Lake Charles American-Press from Lake Charles, Louisiana on June 6, 1964 · Page 1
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Lake Charles American-Press from Lake Charles, Louisiana · Page 1

Lake Charles, Louisiana
Issue Date:
Saturday, June 6, 1964
Page 1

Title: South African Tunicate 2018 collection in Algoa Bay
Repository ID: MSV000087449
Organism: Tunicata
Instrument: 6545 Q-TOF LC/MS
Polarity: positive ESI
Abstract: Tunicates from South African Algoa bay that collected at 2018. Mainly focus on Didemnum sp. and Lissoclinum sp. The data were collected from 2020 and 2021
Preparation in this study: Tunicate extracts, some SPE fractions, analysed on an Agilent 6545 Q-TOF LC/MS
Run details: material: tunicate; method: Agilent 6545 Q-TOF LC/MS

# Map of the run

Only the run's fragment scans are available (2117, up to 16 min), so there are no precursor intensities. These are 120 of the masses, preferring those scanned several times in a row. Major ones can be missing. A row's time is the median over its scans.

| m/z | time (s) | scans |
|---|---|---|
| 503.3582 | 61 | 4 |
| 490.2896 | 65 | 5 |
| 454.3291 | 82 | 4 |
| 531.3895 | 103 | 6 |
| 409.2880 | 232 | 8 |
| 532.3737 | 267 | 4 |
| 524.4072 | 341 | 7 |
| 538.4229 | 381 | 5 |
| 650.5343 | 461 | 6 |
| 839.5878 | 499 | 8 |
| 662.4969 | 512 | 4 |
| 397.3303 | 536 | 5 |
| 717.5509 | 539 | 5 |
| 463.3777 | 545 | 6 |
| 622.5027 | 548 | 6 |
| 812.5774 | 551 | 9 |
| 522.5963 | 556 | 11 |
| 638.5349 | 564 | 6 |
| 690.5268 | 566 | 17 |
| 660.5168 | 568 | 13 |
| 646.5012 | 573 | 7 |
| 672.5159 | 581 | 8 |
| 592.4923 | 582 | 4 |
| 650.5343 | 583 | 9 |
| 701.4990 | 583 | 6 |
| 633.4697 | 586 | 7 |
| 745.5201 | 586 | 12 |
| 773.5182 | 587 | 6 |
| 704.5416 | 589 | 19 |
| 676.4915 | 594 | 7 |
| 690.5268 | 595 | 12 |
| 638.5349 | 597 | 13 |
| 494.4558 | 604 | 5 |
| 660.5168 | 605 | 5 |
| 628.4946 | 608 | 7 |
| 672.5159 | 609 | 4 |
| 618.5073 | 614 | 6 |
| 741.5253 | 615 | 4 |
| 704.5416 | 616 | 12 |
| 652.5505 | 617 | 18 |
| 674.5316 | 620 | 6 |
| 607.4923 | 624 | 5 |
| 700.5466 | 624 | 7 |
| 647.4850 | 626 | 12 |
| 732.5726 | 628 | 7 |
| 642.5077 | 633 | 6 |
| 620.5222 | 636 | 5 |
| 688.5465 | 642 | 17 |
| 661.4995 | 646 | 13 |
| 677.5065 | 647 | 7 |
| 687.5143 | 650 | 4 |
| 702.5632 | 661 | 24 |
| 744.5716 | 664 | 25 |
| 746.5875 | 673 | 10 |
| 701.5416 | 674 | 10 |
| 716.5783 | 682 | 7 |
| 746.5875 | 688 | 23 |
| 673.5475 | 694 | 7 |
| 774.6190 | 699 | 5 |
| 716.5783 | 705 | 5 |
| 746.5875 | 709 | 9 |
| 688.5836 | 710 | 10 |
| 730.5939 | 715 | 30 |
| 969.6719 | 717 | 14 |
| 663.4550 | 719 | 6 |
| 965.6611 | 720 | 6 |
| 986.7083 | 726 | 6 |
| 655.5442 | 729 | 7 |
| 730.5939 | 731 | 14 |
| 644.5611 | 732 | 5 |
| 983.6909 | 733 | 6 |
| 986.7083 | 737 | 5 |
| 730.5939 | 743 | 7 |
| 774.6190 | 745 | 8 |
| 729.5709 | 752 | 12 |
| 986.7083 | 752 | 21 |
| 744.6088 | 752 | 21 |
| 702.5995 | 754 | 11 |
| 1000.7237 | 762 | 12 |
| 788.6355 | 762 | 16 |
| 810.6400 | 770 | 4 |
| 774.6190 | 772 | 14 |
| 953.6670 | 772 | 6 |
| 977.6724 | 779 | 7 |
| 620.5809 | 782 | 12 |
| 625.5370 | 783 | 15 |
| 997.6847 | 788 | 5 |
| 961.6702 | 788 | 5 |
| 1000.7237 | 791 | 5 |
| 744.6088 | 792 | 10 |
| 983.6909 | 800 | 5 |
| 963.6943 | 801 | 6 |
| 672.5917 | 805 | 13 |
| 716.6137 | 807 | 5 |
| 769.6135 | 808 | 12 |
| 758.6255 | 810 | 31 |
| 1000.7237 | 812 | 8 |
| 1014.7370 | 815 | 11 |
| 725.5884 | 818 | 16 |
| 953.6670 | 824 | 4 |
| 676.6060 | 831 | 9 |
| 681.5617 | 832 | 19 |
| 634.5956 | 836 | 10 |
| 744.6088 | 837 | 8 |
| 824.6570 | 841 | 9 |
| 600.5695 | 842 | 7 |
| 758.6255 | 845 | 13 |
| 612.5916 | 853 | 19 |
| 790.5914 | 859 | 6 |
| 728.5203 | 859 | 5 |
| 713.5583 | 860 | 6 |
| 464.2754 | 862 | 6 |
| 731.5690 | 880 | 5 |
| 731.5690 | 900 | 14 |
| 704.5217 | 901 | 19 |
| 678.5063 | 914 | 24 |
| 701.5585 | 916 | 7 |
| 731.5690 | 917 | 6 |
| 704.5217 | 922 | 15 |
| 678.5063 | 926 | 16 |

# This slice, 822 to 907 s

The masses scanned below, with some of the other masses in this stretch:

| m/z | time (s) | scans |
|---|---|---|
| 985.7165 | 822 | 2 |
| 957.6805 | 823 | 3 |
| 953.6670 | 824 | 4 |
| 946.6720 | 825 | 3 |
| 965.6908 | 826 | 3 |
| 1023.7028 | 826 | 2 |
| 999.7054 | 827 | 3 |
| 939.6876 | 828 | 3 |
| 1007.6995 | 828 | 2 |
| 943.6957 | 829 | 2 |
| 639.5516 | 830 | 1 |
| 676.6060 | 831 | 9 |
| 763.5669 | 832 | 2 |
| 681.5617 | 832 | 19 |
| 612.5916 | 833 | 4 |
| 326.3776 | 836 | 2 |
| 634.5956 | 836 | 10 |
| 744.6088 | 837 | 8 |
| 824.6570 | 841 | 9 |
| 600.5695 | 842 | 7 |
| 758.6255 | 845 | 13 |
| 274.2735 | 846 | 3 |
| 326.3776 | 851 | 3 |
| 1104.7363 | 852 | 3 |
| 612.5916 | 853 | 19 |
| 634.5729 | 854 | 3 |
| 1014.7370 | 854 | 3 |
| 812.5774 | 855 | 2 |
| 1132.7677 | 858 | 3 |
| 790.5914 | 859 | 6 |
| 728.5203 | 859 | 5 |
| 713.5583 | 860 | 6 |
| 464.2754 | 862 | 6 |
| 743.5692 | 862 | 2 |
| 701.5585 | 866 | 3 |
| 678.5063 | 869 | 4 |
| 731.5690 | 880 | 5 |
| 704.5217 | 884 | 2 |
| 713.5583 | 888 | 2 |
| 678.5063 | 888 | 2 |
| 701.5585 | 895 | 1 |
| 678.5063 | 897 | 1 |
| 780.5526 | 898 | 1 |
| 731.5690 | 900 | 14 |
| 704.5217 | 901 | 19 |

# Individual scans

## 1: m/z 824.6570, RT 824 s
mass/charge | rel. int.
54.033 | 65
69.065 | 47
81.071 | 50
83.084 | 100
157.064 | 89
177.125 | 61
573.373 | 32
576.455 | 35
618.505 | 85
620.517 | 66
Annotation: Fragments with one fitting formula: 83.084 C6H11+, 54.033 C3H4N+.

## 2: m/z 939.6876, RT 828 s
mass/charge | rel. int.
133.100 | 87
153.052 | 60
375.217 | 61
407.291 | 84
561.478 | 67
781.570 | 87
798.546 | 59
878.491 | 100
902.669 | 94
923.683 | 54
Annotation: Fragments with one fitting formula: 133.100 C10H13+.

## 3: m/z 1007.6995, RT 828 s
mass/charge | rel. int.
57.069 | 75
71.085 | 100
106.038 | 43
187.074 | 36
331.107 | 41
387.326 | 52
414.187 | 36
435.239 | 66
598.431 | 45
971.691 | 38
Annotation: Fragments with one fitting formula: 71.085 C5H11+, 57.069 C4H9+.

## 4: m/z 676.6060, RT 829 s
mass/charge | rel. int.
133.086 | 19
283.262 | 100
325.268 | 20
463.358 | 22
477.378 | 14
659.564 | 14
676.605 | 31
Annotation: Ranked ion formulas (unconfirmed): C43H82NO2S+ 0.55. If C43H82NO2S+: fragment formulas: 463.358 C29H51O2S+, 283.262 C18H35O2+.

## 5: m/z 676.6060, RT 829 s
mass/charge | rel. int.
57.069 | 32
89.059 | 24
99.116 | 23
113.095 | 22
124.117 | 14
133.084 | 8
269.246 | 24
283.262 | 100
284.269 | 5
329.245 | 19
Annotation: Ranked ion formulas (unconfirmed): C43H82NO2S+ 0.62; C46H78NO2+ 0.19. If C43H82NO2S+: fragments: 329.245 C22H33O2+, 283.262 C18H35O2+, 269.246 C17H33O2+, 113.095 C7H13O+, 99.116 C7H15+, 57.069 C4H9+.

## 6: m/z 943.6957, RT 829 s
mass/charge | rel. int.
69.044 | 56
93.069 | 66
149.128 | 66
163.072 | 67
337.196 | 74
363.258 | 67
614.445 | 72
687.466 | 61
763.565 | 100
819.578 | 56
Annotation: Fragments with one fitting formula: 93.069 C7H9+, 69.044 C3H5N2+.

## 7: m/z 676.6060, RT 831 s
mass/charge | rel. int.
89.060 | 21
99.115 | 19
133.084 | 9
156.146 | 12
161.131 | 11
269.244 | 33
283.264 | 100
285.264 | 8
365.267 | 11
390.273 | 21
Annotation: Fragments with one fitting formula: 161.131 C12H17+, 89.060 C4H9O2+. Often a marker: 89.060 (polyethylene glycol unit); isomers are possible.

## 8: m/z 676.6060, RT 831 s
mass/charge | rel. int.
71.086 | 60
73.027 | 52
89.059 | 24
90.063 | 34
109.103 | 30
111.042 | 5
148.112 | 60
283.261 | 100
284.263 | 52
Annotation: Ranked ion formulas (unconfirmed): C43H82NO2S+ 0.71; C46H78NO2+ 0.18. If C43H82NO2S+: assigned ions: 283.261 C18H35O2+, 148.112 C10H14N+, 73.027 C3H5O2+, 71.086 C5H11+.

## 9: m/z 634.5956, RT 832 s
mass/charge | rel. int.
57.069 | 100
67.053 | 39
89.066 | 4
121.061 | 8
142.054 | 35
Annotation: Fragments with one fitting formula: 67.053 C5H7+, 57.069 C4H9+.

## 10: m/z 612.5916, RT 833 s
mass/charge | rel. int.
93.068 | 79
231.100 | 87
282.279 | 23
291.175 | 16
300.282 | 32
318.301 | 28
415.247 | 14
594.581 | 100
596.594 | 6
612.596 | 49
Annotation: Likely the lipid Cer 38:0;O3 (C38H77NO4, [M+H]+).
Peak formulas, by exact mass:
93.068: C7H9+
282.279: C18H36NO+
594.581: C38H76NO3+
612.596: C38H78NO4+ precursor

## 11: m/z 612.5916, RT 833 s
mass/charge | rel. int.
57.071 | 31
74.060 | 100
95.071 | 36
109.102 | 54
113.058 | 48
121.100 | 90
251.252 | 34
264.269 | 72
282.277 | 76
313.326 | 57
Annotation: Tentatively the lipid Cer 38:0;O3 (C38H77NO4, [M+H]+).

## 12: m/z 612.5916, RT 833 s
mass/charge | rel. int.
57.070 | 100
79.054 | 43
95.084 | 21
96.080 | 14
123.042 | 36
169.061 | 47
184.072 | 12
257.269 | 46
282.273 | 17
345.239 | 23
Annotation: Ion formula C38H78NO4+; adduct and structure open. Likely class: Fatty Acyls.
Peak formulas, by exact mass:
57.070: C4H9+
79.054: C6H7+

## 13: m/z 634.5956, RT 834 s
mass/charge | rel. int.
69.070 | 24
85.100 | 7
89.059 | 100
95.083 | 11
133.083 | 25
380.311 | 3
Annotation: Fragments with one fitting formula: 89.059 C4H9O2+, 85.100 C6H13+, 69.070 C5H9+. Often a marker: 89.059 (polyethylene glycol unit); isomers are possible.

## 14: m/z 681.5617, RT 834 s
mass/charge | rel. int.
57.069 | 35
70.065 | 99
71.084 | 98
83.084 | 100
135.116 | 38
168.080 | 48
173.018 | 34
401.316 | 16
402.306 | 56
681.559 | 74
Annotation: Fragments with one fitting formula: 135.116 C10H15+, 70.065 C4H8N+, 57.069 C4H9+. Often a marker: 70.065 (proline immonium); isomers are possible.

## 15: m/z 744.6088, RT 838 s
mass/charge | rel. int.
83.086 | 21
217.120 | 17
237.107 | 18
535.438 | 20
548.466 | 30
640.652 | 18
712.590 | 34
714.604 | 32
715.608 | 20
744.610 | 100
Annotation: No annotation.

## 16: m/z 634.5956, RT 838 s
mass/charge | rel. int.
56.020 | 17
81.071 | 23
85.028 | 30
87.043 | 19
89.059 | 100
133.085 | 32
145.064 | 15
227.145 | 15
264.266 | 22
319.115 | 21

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IAN U O GERMANS HUSH TO CHOKE OFF BEACHHEAD Hj| ATTACK MfMrny DIVISIONS British and.Canadian Beachheads American. . Beachheads P,0, BOX 1066 tftt* COLE FINAL EDITION 5 CENTS LAKE CHARLES, LA., SATURDAY, JUNE 6, 1§84 14 PAGES NUMBER 25,723 Cypriot and Greek Forces for Turkish Attack D-Day Was Greatest Organized Enterprise (See Picture Page 2i By RICHARD F. NEWCOMB AP Ncwsfealurcs Writer St. Lo, Caen, Carentan, Ste. Mere Eglise, Falaise — the names are history now. The damaged houses have breached walls'repaired; much of the wreckage of war has been cleared and the baeach exits at Omaha are now cow Blasted out pillboxes dot the coast, here and there the rusted snout of a G e r m a n 88 still thrusting out. Twenty years have passed, hut still there is D-Day, June G, 1944 — the launching of the greatest organized enterprise in the history of mankind. On that single day, the Allies committed to bailie nearly 3 million men, over 10,000 planes and 4,000 ships against the coast of France — and the fate of the world hung in balance. Few oth- cs from which they never escaped. Then ihe dawn, the armadas off-shore, the hordes •of men struggling across the \ lidal flats, at the mercy of cunning obstacles and pre-sighted cannon — across the beaches , and up the bluffs of Omaha, and Utah, and the British and Canadian beaches called Gold, and Juno and Sword. This was the Lodgment, and it succeeded. But for days the world waited, unsure and anxious. An old foe, Rommel the Desert Fox, was on the other side, and 65 German divisions. And Ihe Channel weather was fighting with him, too. The British took Bayeux in one day, Carentan fell June 12, and Americans e n l e r e d the great port of Cherbourg on June 26. H was in By men divisions, II British and one Canadian. Bui the beachhead was still narrow and the Allied cr days in Ihis century cany, schedule. of one-way hiflip/ays. Railway engineers wor' '/-night and day, putting brid^.and tracks back into service. LSTs fitted with tracks landed rolling stock over the beaches on temporary spurs that ran to the water's edge, because there weren't enough ports to handle everything. Pipelines under the channel pumped gasoline into France, and planes ferried in 2,000 tons a day of vital cargo. It was a glorious summer of triumph for the Allies, and it all stemmed from Normandy, where now the cemeteries stand, their neat rows of crosses carefully tended, and the men came back — Ihe men who survived —to see where il all happened. II is much changed, and many limes il is not possible lo find the exact spot where a man fought, or a comrade fell. It is 20 years now, but for millions Normandy and D-Day, June 6, 1944, is still a special time, a special place. WEATHER FORECAST Partly cloudy and warm through Sunday with widely scattered, mostly afternoon thundershowers. Variable winds 5-15 m.p.h. High today 88. Low tonight 68. High Sunday 88. Outlook for Monday: Partly cloudy and warm with isolated afternoon thundershowers. Coastal forecast: Variable winds 5-15 knots with partly cloudy weather and a few showers likely. ; Barry Picks Up 32 More WASHINGTON (AP) - Sen. Barry Goldwater has picked up 32 previously uncommitted delegates since his California victory—enough to give him a first-ballot Republican presidential nomination if his expectations in the coming weeks' selections materialize. Associated Press surveys of major uncommitted or favorite- son delegations and of the states where delegates are still to be chosen show Goldwater will have more than the 655 votes needed — barring major shifts among the delegates in the next five weeks. Vote shifts recorded F r i day j boosted the Arizona senator's front-running total in The AP poll of delegates already chos- , en to 470. And estimates by poi litical leaders and observers in j 15 states are that Goldwater | could get as many as 200 of the 258 delegates still to be chosen. He is expected to start gathering some of that support in state conventions in Colorado, Washington, Hawaii and Alabama. But the senator could run into stubborn opposition in some of the forthcoming conventions. There's no guarantee that all the delegates who now say they would cast first-ballot votes for him will stick with him. One big boost for Goldwater came in Ohio where a new Associated Press survey shows at least 17 delegates willing to vole for him on the first ballot. CONTRABAND DAYS Thousands View Show Thousands of persons lined the north beach of Lake Charles Friday night as the three-day water carnival, Contraband Days, got underway. A spectacular water ski show by members of the Sowela Ski club and a massive fireworks display highlighted the opening night festivities. Today's schedule will begin with boat races on the lake beginning at 1 p.m. Fourteen races featuring hydroplanes and racing runabouts will vie for more than $1,000 in prize money. At 7 p.m., the Miss Contraband Beauty Pageant will be staged on the north beach as 12 Calcasieu Parish beauties vie for the -title. A special ramp has been constructed at the beach for the contest and the beauties will be judged against a nautical New Group Jokes Over Cuba Exiles ferrying in the British and American airborne troops in the dead of night, the thousands ot men dropping, many of them off target, many in the marsh- State Board Of Education To Tour MSC The Louisiana State Board ol Education will meet here June 26-27, according to Dr. Boyd M. Woodard, president. Dr. Woodard said the board attempts lo meet at various in- held Caen and Falaise. Then came the Breakout, starting late in July, and the Americans raced south, turned and came up behind Falaise, closing a ring that cost the Germans 14 divisions. The Al- Jackie Is Queried By Commission WASHINGTON (AP) - The never contained France. On August 14 the lies were on the loose and were [ Warren Commission, just about novor nnntainpri again in i winding up its six-month-long ;job of investigating President second: John F. Kennedy's assassina- great Allied force landed in the lion, took testimony Friday from south of France and in three his widow, weeks swept north to join withj The commission reported it the forces pouring out of Nor- went to the home of Jacqueline mandy. France was cut away | Kennedy, who was with her hus- from Germany, and Paris was band in the limousine at Dallas, .... ,. . , y eXii vvnen ne was slMrt N; OVi 22. There was no indication as lo entered in triumph on August 25. By now the Allies had 37 divisions (20 of them Ameri-j the nature of her testimony, in France, backed by 5,000 ' A terse statement by the com- S Said 'Utter Humbug BANGOR, Me. (API-Undersecretary Ralph J. Bunche of the United Nations accused Sen. j Barry Goldwater Friday of' "talking utter humbug" about) civil rights legislation. Dr. Bunche, an American Negro, made the accusation in a speech three days after the Arizona senator won the California Republican presidential primary, Bunche said there was "no question of personal likes or dislikes" in the civil rights struggle, because "the American Negro is seeking only rights and not affection." Bundle's assessement of Goldwater's remarks as humbug was based on a speech the senator made in New York's Madison Square Garden on May 12. Bunche gave this direct quotation from the Goldwater speech: "You can't pass a law that MIAMI, Fla. (AP)~ The Cuban Revolutionary Council, which launched the abortive Bay of Pigs invasion of Cuba in 1961, disbanded Friday and passed the torch of anti-Castro leadership to a new, referendum-backed group. "Developments have placed you in a position to carry patriotic efforts to a happy conclusion," the council told Cuban Representation hi Exile—RCE— in a letter announcing council dissolution. The council reached a peak of power and influence when it launched the invasion of Cuba with the backing of the United States. Virtually the entire invading force was killed or captured. ' RCE, which assumes at least nominal leadership of exiledom, is a five-man board. The names were submitted by mail referendum to 75,000 exiles in this coun- , try and others. , The board was endorsed by ' more than 40,000 exiles and opposed by less than 1,000 in results made public May 22. Its mission is to coordinate and direct action against Prime Minister Fidel Castro. background of blue and wliitc paneling by three prominent visitors to the area. Acting as juuges for the pageant will be Cecil Johnson of Monroe, regional director of the National Outboard Motor Association; Commander R. C. Hertica, commanding officer of the Sabine Coast Guard Station at Sabine Pass, Tex.: and Mrs Robert Ashbon of PL Arthur, Tex. Friday's activates began at 10 a.m. with the dedication of a new wharf at the Port of Lake Charles. U.S. Rep. T. A. Thompson was the principal speaker at the dedication of the $1.6 million dollar installation. The ski show by 10 members of the Sowela Ski club was performed under a battery of powerful lights from Civil Defense trucks parked along the north beach. The group will perform again tonight following the crowning of "Miss Contraband Days." Following the ski performance, a fireworks display was staged from the west bank of the lake. Hundreds of cars were parked around the lake to view the spectacular show which filled the western sky with a dazzling display of multicol- lored star shells and luminous trails. A second fireworks display will be held tonight following the beauty pageant and water ski show. Capt. Marlon Myers, officer in charge of the city police traffic division, estimated 1,500 to 2,000 cars were parked along the north beach during Friday's show. The Calcasieu-Cameron chapter of the American Red Cross maintained a first aid station under the direction of Chairman Manson Vincent along the beach area. Boy Scouts from three Lake Charles troops will conduct cleanup patrols on the beach today in preparation for tonight's show. MRS. J. E. CARNAHAN Ward .t Candidate LC Woman Seeks Post On •' i School Board Mrs. J.E. Carnahan, 2314. Sixth St., Lake Charles, has announced her candidacy for election to the Calcasieu Parish School Board from Ward 3. A resident of East Lake Charles for 25 years, she graduated from Lake Charles High School in 1943 and attended Vincent's Business College. She has worked as a bookkeeper, secre- Invasion Called Off After L6J Intervenes NICOSIA, Cyprus (AP) —The armed forces of Cyprus and Greece were placed on emergency alert Friday night against a possible invasion of Cyprus by Turkey. But a high source said in Ankara that Turkey had abandoned "for the lime being" any idea of a landing after President Johnson advised I against it. I Greece would be a natural i ally of the Greek Cypriots in I any conflict that might erupt on i Cyprus — scene of bitter fight' ing between Greek and Turkish : Cypriots since late December. j In Ankara, Prime Minister : Ismet Inonu called an emergency session of the Cabinet to dis- :cuss the Cyprus situation, and the advice against an invasion reportedly given by President Johnson and Gen Lyman Lemnitzer, supreme Allied commander in Europe. In Washington, the White • House declined comment ou reports Johnson had warned Turkey against an invasion but said "the President did suggest to Prime Minister Inonu the tary and real estate saleslady. She served as secretary to the board of directors of Boys' Village when it was organized in 1947, and as secretary to the field director of the American Red Cross at Lake Charles Ait- Force Base prior to 1947. \ Active for the past 13 years I in the Rosteet Elementary School Parent-Teachers Association, she served as president, and she has been chairman of many of its standing committees. She is the mother of three boys and one daughter ranging in ages from 3 to 18. Mrs. Carnahan is a past member of the Women's Auxiliary to Hospitals and the Civil Defense. She received a Civil Defense citation for volunteer work following Hurricane Audrey. Her husband is employed as transportation foreman at Continental Oil Co. possibility of visiting Washington if convenient. But this matter is still under discussion." Greece had pledged to como to the aid of the predominantly • Greek population of Cyprus in the event of a Turkish invasion of the easl Mediterranean Island. - • The Turkish source said both Johnson and Lemnitzer had examined the possibility of a landing from a military and political viewpoint and had told the Turks It would complicate the Middle East situation. Lemnitzer flew into Ankara Friday unexpectedly. Johnson sent a message to Turkish Prime Minister Ismet Inonu on Thursday. High sources in Nicosia said 30,000 national guardsmen had been called into action to defend all coastal areas. Methodist Changes In Area Announced Fall in Jobless Rate To 5.1 Per Cent Told WASHINGTON (AP) - The Labor Department reported today that unemployment dropped to 5.1 per cent last month, the lowest jobless rate in more than four years. The Bureau of Labor Statistics also reported that total civilian employment was up to an all-time high of 71.1 million. Total unemployment in May was 3.6 million, about 300,000 SHREVEPORT (Spl.j - Five pastoral changes in the Lake Charles District of the Methodist Church were announced here : Friday. | Rev. Robert L. Carter of Covington will replace Rev. R. W. Bengtson at Eunice-Ville Platte. The Rev. Mr. Bengtson will move to Mansfield of the Shreveport District. Rev. John C. Bell of Marksville will replace Rev. Halley C. Howell at Merryville • Broadlands. The Rev. Mr. Howell will move to Boyce of the Alexandria District. Rev. S. S. Holladay will leave Moss Bluff-Eastwood to go to Marksville of the Alexandria Chenier; Rev. Jack S. Winegeart, DeQuincy; Rev. Robert Louisiana Methodist" publication. H ; ^ a ™, e ? on> ,F ine Gr ,oye-First j other district appointments ' " " - • ' " " are the Rev. Mr. Quaid, missionary secretary; the Rev. Mr. Stovall, secretary of Christian social concerns; the Rev. Mr. Tohline, secretary of town and country work, and the Rev. Mr. of DeRidder; Raymond M. Cro foot, Holly Grove-Wesley of De- Ridder, and Rev. Paul C. Carroll, Elton-Basile. Also Rev. Hubert A. Gibbs, Fair view-Sweet Lake; Rev. J. Reed Hoffpauir, Florien-H o r n- beck; Rev. Edward P. Drake, Gueydan; Rev. William C. Blakely, Iowa-Bell City-Hayes; Rev. William F. Mayo, Jennings; and Rev. Rex Squyres, Kinder-Oberlin- Lake Charles re-appointments are Rev. George W. Pomeroy and Rev. Harold L. Price (associate), First; Rev. Donald M. Pomeroy, secretary of worship. The Rev. Mr. Gibbs was named c h a p 1 a i n of Memorial and St. Patrick Hospitals. The Rev. Mr. Risinger was named chaplain of Lake Charles Charity Hospital and the Rev. Mr. Golson was given charge of West Calcasieu - Cameron Hospital in Sulphur. tervals near slate-supported < bombers, and the Germans were,mony is about over and the colleges to allow the board lo' reeling, visit the various institutions. All sessions of the board will, plot of July 20, but Rommel was below April, the fighter planes and 4,000 heavy j mission said its taking of testi-iwill make me like you or you The drop ' was bureau said. about 200,000 group "is giving thought to the Hitler had escaped the bomb i content and form of its report." be held at the Chateau Charles, Dr. Woodard said. A tour of McNeese Slate College will be made to allow the boajgi to ascertain the present and future needs of the school, the president said. Most of the state college presidents and the 11 members of already gravely wounded by a strafing plane and soon to commit suicide because of his complicity in the Hitler plot. The Allies, once behind schedule, were now far ahead. Marseille was captured August 28, Montgomery took Antwerp Sep- temfcyer 4, and Aachen fell Oc- the board will be in attendance, i tober 21, its inner fortress according to Woodard Tentative plans call lor the board to convene at 9:30 a.m. June 26 and adjourn at 4:30 p.m. A second session will be held the following day from 9:30 a in. until noou, Woodard said,. Woodard said this will be ihe first meeting of the board in Charles since ft- smashed by Long Tom guns firing at point blank range, 200 yards. More than 54 Divisions were in France and the Services of Supply were racing to I keep up with them. i The Red Ball Express highballed across France, every truck moving 20 huurs of the day. stopping only lo load or unluad, pounding over a system It added that the commission headed by Chief Justice Earl Warren has not as a group discussed final conclusions. Briton Resigns Over Gift Statue THETFQRD, England (AP)John Mayes, an engineer, has resigned from the Thetford Borough Council over the erecUoa of a bronze statue of American revolutionary Thomas Paine who was born here. The figure, a gift of the Thomas Paine Foundation of America, will be dedicated Sunday. Mayes says he will not attend because he regards Paine as "an anarchist and traitor." lide me .. This is a problem of more than seasonally expected. the heart and mind, not the problems of the lawyers ... The senator, the congressman or the President." "The Negro," Bunche added, "is fully aware that the pending civil rights bill, as imperative | as its passage is, or any other law, is not likely to change the established attitudes on race or color of very many individuals. "But, since the Negro struggle is for rights and is conducted largely in the courts, what gets onto the law books is of tremendous importance." PRY CLEANING SPECIAL Saturdov Only Mun's and Lqdlcs' Sum and Ladies' Dresses 89? (No ACME CLEANERS 2200 Ryan VARSITY CLEANERS ;ui/ OreinwiLh Boulrvai The unemployment figure of 5.1 per cent of the labor force in May was down from 5.4 per cent for the past few months. Germans Ratify Test Ban Treaty BONN, Germany (AP)West Germany's Bundestag unanimously ratified the limited nuclear test ban treaty Friday. The upper house is expeet- District. He will be replaced by j Risinger, Oak Park; Rev. Ollie Rev. Dan W. Tohline, who is | L. Golson, St. Luke-Eastwood presently at Raymond. The Rev. i (formerly just St. Luke); Rev. Mr. Tohline will take over a j Cleburne W. Quaid, Simpson, new charge, Moss Bluff-Wesley I and Rev. James L. Stovall, Uni- of Sulphur. versily. The new Raymond pastor will be Rev. Lawrence C. Gilbert of Shreveport. Rev. Frank Jones, associate ed to act by month. the end of toe WOODY'S flKSTAUKANT and DRIVE IN 3040 Ryon Street Soecid! All Da/ Sglurogy -• f'iti Chicken ,. 100 Iwiili French Fries) 10 o.'. T Bone Steak 1.00 (wiln Boked Potato) I Div JumBo Fried Shrimp .. 100 (.vith French Fries* pastor of University Church of Lake Charles, will move to Wa- • terproof. No replacement h a s yet been named. Rev. Louis Hoffpauir and Rev. A. M. Martin, pastor and asso- 1 Garland C. Dean, West Lake, 1 11 ! Other area re-appointments are Rev. Glendon R, Messer, Lake Arthur: Rev. Kirby A. Vining, Leesville; Rev. W. D. Milton, Maplewood - Hackberry; Rev. D. W. Poole, Henning Memorial of Sulphur; Rev. James M. Poole, Vinton; Rev. Oakley Lee, Welsh, and Rev. Negro May Enroll At The foUowine ministers have been ^SffitStot h e i r Sche? Rev R Leonard fnoko du- trkH superiSnt- Ret Robert M ! BentK ^ en M. genuey. HOUSTON, Tex. (AP) - The Fifth US. Circuit Court of Appeals ruled Friday that a Negro can enroll in summer ses- ^v. J. Lamar Davis was re- sion at the all-white Northeast naraed Wesle >' Foundation direc- ' State College at Monroe, La. tor at McNeese state ^ge. i The three-judge court granted The {oliowin g were " a m e d , an injunction to Sara Louis Mc- Lake Charles district directors ! Coy who has been seeking au- °f various area activities: , thority to enroll at the Monroe The Rev. Mr. Risinger, gen- school since 1960. cnurcb the Experienced AUTO MECHANICS NEEDEB \pply iu Person C.\(;i.K CHEVROLET 1924 K Bruad the Rev. Mr- Price, youth work (associate); Rev. D. W. Poole, adult work; the Rev. Mr. Dean, camping; Rev. James M. Poole, Christian vocations; the Rev. .M r. Winegeart. evangelism; and the Rev. Mr Ma\o, 'The Her attorneys told tin to attend Northeast State only because of her race. Attorneys repiesentiug the Louisiana State Board of Education told the court the college is restricted to white students by state statutes.